about the High5...can't bet races when the jockeys stop trying after the first 2 horses cross the finish line!!!!
This may be a little off topic, but I posted it here because most people read the latest posts only. A few weeks ago Steve mentioned that automated programs to generate pick six bets were of limited use because you still have to enter the bets manually. He stated that what would really be useful would be a suite of tools that integrated with a betting platform. I agree with this and have long wondered why no software platform exists similar to stock programs that generate strategies but also enter trades. I think it would be cool to have a program that could automatically bet a horse with one minute to post if his odds are above 8-1. How about being able to see your probable return on a complicated trifecta play before you bet it. I know Betfair in England has a software development kit for programmers that allows them to develop applications, but I am unaware of any in US. At the most rudimentary level even to have a text box where you can type a string like '1,2,4 with 3,7,8 with 3' and a process button which translates that to a Pick 3 sequence would be a start. If something like that existed you could create a program that allows an exotic bettor to cut and past the output, saving them a lot of time. I guess my question is if there is a Account service in the US where the latter exists? As a programmer it intrigues me because it wouldn't be difficult to write something that would be useful to a lot of exotic players. In any case I would think that an account provider at some point would examine this because Pick 6 players are a high end client and if I can save them fifteen minutes of typing in bets, my guess is I would get a number of players to switch providers. Anyways just a thought. Speaking of Blackjack, the book Fortune's Formula tracks the evolution of Beat The Dealer author Ed Thorp as well as gives a detailed study of the Kelly criterion betting methodology.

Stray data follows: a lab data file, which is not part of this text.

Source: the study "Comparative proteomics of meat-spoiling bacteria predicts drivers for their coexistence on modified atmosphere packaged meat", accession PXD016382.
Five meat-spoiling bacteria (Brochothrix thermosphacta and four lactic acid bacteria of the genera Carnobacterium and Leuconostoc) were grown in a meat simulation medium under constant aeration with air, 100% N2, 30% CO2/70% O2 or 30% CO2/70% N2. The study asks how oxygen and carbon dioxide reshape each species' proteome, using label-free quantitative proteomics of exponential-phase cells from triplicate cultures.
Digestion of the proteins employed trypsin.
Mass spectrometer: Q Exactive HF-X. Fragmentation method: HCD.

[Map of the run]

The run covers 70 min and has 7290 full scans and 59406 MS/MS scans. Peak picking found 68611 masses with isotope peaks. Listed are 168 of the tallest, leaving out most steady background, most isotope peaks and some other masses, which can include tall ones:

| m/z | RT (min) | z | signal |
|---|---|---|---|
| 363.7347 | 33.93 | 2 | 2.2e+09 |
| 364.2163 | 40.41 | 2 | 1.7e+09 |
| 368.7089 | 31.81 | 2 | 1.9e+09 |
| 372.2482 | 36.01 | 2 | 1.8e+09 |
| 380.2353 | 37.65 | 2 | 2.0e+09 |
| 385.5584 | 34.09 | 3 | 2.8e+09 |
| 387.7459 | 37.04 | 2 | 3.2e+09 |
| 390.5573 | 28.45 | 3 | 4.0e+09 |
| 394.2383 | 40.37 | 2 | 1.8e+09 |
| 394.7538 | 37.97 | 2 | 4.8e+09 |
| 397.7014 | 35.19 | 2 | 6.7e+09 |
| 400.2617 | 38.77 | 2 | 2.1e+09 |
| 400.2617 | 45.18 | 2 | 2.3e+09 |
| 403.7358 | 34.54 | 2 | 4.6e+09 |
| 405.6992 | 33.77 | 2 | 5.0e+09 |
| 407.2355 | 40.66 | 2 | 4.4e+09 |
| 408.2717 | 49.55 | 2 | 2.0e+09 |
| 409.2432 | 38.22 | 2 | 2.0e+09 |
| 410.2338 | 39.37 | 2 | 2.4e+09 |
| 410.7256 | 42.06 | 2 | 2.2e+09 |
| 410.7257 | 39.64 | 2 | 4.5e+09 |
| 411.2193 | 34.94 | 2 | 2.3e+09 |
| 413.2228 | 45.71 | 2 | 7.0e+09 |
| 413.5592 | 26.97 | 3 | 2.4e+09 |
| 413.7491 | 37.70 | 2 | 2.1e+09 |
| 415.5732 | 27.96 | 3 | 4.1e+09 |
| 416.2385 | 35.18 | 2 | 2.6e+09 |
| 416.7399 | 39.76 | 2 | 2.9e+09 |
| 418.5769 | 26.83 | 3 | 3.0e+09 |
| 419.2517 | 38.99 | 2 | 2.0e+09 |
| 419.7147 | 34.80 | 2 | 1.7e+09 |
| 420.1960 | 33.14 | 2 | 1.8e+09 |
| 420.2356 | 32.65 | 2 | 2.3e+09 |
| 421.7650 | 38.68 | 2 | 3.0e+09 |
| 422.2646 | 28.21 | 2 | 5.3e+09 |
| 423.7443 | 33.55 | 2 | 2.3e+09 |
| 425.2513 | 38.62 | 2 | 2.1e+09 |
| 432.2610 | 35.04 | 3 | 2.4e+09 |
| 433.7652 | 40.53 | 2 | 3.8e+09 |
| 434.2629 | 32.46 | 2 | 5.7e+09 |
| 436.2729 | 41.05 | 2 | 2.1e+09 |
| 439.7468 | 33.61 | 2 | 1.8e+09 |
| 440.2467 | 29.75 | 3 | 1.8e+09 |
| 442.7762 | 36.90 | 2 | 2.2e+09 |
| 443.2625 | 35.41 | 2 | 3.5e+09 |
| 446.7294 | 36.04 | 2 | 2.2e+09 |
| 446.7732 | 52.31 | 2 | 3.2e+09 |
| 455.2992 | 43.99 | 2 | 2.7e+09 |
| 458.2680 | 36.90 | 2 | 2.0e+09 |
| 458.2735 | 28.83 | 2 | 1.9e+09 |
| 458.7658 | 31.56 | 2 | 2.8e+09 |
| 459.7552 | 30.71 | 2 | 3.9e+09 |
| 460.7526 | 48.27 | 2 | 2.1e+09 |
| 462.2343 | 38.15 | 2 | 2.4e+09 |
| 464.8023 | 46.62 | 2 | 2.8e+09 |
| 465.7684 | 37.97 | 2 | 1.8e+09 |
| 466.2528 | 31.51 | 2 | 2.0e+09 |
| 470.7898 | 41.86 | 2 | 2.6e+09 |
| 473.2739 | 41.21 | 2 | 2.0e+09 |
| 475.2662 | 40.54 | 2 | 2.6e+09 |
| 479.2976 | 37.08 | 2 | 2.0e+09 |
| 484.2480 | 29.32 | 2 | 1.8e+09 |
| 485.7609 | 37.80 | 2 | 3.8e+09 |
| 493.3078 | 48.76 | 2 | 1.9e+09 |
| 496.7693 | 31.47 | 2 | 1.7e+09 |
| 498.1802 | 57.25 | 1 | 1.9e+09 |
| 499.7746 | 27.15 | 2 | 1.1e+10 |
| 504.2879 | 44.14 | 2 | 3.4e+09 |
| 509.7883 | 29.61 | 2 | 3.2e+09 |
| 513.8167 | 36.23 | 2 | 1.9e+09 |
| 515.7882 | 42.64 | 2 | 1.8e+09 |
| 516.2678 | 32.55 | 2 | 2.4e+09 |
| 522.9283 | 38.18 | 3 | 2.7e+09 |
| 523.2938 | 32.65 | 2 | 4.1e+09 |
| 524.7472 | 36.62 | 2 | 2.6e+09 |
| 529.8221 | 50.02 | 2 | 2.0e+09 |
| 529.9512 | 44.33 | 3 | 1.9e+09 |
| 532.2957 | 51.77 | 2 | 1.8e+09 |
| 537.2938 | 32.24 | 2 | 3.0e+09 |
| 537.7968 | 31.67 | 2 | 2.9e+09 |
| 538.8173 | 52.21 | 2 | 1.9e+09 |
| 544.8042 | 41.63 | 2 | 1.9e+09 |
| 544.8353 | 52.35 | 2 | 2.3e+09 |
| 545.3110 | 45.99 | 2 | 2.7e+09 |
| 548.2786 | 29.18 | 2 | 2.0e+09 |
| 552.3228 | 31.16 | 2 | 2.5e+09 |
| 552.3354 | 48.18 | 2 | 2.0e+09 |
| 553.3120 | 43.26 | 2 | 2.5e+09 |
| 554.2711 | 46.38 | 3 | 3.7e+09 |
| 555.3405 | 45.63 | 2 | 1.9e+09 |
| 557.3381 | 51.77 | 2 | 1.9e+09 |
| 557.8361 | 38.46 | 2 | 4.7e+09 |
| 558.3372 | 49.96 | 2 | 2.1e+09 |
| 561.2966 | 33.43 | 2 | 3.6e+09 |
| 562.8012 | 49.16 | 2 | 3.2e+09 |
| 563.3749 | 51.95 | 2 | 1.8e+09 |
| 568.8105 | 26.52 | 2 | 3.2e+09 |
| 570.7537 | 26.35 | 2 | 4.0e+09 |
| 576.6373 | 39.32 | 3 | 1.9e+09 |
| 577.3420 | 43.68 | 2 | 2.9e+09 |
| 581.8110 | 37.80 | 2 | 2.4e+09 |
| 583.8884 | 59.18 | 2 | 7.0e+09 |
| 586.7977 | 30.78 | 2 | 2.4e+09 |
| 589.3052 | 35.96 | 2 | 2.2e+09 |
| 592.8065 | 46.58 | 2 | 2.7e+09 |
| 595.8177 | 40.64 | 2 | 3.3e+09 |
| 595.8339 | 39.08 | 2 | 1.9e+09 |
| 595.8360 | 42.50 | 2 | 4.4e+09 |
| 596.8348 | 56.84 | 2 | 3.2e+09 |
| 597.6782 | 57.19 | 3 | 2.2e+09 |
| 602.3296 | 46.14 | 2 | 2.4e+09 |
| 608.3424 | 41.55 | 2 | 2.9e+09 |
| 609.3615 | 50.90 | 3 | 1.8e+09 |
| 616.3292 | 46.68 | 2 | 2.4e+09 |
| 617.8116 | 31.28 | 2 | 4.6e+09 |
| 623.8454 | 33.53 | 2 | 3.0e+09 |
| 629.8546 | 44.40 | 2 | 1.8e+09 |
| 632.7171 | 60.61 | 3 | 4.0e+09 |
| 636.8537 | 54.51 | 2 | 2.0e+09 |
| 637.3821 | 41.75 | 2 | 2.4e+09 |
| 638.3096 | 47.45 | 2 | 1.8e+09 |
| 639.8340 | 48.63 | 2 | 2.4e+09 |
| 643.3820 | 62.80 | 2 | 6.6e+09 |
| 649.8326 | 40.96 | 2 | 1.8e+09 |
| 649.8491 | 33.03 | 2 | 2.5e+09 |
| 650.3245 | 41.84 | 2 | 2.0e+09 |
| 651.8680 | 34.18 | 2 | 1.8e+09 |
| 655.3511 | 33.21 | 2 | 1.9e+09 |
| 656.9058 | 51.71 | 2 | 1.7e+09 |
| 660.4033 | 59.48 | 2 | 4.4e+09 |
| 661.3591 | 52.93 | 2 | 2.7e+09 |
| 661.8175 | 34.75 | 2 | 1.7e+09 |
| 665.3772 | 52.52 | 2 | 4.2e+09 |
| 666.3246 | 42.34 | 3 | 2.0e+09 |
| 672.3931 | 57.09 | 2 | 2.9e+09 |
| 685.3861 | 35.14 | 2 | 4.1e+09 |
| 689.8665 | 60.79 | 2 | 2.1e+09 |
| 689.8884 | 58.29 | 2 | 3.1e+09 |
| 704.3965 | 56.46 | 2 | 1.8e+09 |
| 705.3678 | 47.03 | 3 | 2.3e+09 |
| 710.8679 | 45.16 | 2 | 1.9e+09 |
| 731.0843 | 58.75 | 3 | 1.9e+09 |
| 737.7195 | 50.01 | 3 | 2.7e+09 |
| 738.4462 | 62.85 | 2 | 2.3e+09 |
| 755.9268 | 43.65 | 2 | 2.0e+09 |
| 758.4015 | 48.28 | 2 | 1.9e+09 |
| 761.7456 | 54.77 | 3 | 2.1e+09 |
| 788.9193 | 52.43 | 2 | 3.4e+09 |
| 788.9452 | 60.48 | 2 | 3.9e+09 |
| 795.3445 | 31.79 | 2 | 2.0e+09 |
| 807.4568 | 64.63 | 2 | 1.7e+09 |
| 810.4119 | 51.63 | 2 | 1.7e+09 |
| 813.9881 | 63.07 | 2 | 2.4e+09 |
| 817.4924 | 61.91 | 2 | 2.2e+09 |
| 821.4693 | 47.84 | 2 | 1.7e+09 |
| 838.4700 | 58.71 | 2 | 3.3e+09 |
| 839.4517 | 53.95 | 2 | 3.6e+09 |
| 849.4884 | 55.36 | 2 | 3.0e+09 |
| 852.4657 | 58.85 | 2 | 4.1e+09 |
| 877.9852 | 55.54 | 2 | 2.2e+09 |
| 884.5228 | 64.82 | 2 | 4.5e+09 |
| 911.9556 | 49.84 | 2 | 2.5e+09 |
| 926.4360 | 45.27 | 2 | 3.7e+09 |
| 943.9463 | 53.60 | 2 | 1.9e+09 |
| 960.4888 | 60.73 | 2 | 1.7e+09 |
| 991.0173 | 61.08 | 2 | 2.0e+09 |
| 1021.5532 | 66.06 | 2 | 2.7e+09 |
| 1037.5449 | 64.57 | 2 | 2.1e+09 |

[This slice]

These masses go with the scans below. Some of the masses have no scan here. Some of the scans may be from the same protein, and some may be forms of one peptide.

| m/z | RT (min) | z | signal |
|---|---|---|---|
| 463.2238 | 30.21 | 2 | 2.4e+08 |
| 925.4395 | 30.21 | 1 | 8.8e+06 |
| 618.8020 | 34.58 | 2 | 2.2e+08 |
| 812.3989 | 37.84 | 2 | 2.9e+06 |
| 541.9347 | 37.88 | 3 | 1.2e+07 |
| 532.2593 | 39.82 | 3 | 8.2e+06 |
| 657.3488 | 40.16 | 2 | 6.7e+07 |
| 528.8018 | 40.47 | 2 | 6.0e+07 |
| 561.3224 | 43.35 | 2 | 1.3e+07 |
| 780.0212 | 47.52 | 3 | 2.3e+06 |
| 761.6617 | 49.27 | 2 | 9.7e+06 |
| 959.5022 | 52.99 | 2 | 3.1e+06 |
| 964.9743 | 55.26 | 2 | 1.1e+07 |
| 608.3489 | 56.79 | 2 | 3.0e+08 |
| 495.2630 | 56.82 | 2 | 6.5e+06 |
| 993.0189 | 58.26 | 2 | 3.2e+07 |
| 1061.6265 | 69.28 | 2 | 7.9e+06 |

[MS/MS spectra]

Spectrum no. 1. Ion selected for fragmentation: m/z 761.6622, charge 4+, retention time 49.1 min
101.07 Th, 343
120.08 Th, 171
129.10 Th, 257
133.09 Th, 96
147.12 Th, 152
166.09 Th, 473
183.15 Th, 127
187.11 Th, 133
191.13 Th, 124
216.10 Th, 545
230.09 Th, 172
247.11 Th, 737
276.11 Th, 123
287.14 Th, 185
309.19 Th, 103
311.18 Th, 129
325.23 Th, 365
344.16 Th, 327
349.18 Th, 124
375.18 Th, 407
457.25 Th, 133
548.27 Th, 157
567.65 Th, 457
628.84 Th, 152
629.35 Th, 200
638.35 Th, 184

Hi Steve, Just a quick question. Is there any reason you can't sell The Form by the race as well as the card online? I would like to be able to get say just grass races or all the stakes or a certain pic 4. Any consideration ever given to that? Thanks.
Another strategy for betting the pick five is to look at it as a set of connected trifectas. You box three horses in the first three positions, and three, or four, or more in the next three positions. Such a bet 3x2x1x3x2 would cost $32. A 3x2x1x4x3 raising it to $72.00. Again, there is the matter of taking a stand (but the one dollar three horse tri box is already a betting staple.) For those predisposed to this sort of wager the High Five might not be all that intimidating. Which might also explain what seems to be the rather robust non-carryover handles. I figured the pool would start off slowly and after three or four days of not being hit get manic, but if the $95,000 bet yesterday is any indication people aren't going to be waiting for carryovers. The more combinations covered, of course, the less likelihood of a carryover. Still, one would like to see what kind of handle this bet would draw if not hit for a series of days. But I do think one thing is clear: this bet is not as prohibitively expensive to particiapte in as it seemed upon first glance. Boxing five, or six, or seven horses is not the recommended strategy. Rather, this is a bet that should be loved by those who love constructing tickets, because it's a bet where a little skill, a little guts, a little luck, and a fairly little investment can, in theory, net a very large return. Seventy-two dollars, spent by a skilled handicapper, speaking with much more authority in a High Five than in a pick six.
It's pretty devastating to know that Patrick Valenzuala's license has been revoked and we may never see him ride again. He had always been one of my favorite jockeys and his greatness was surely engraved before he started making bad personal choices. It will be one of those things in horse racing where one would always wonder how much of greatness we didn't get to see? My heart goes out to P. Val. and I hope he canstart up a new career and be successful.
Mr. Bred Free's analogy to compare Pick-6 with HPF is much like comparing apples with oranges. First, the Pick-6 is about picking the winners and not the order of finish. You can single out a horse in any number of races but can you single out a horse to finish 3rd, 4th, or 5th? While it is practical to single out a horse as a winner, there is no way anyone can do the same with other placings.
I would not let Pat Valenzuela walk my golden retriever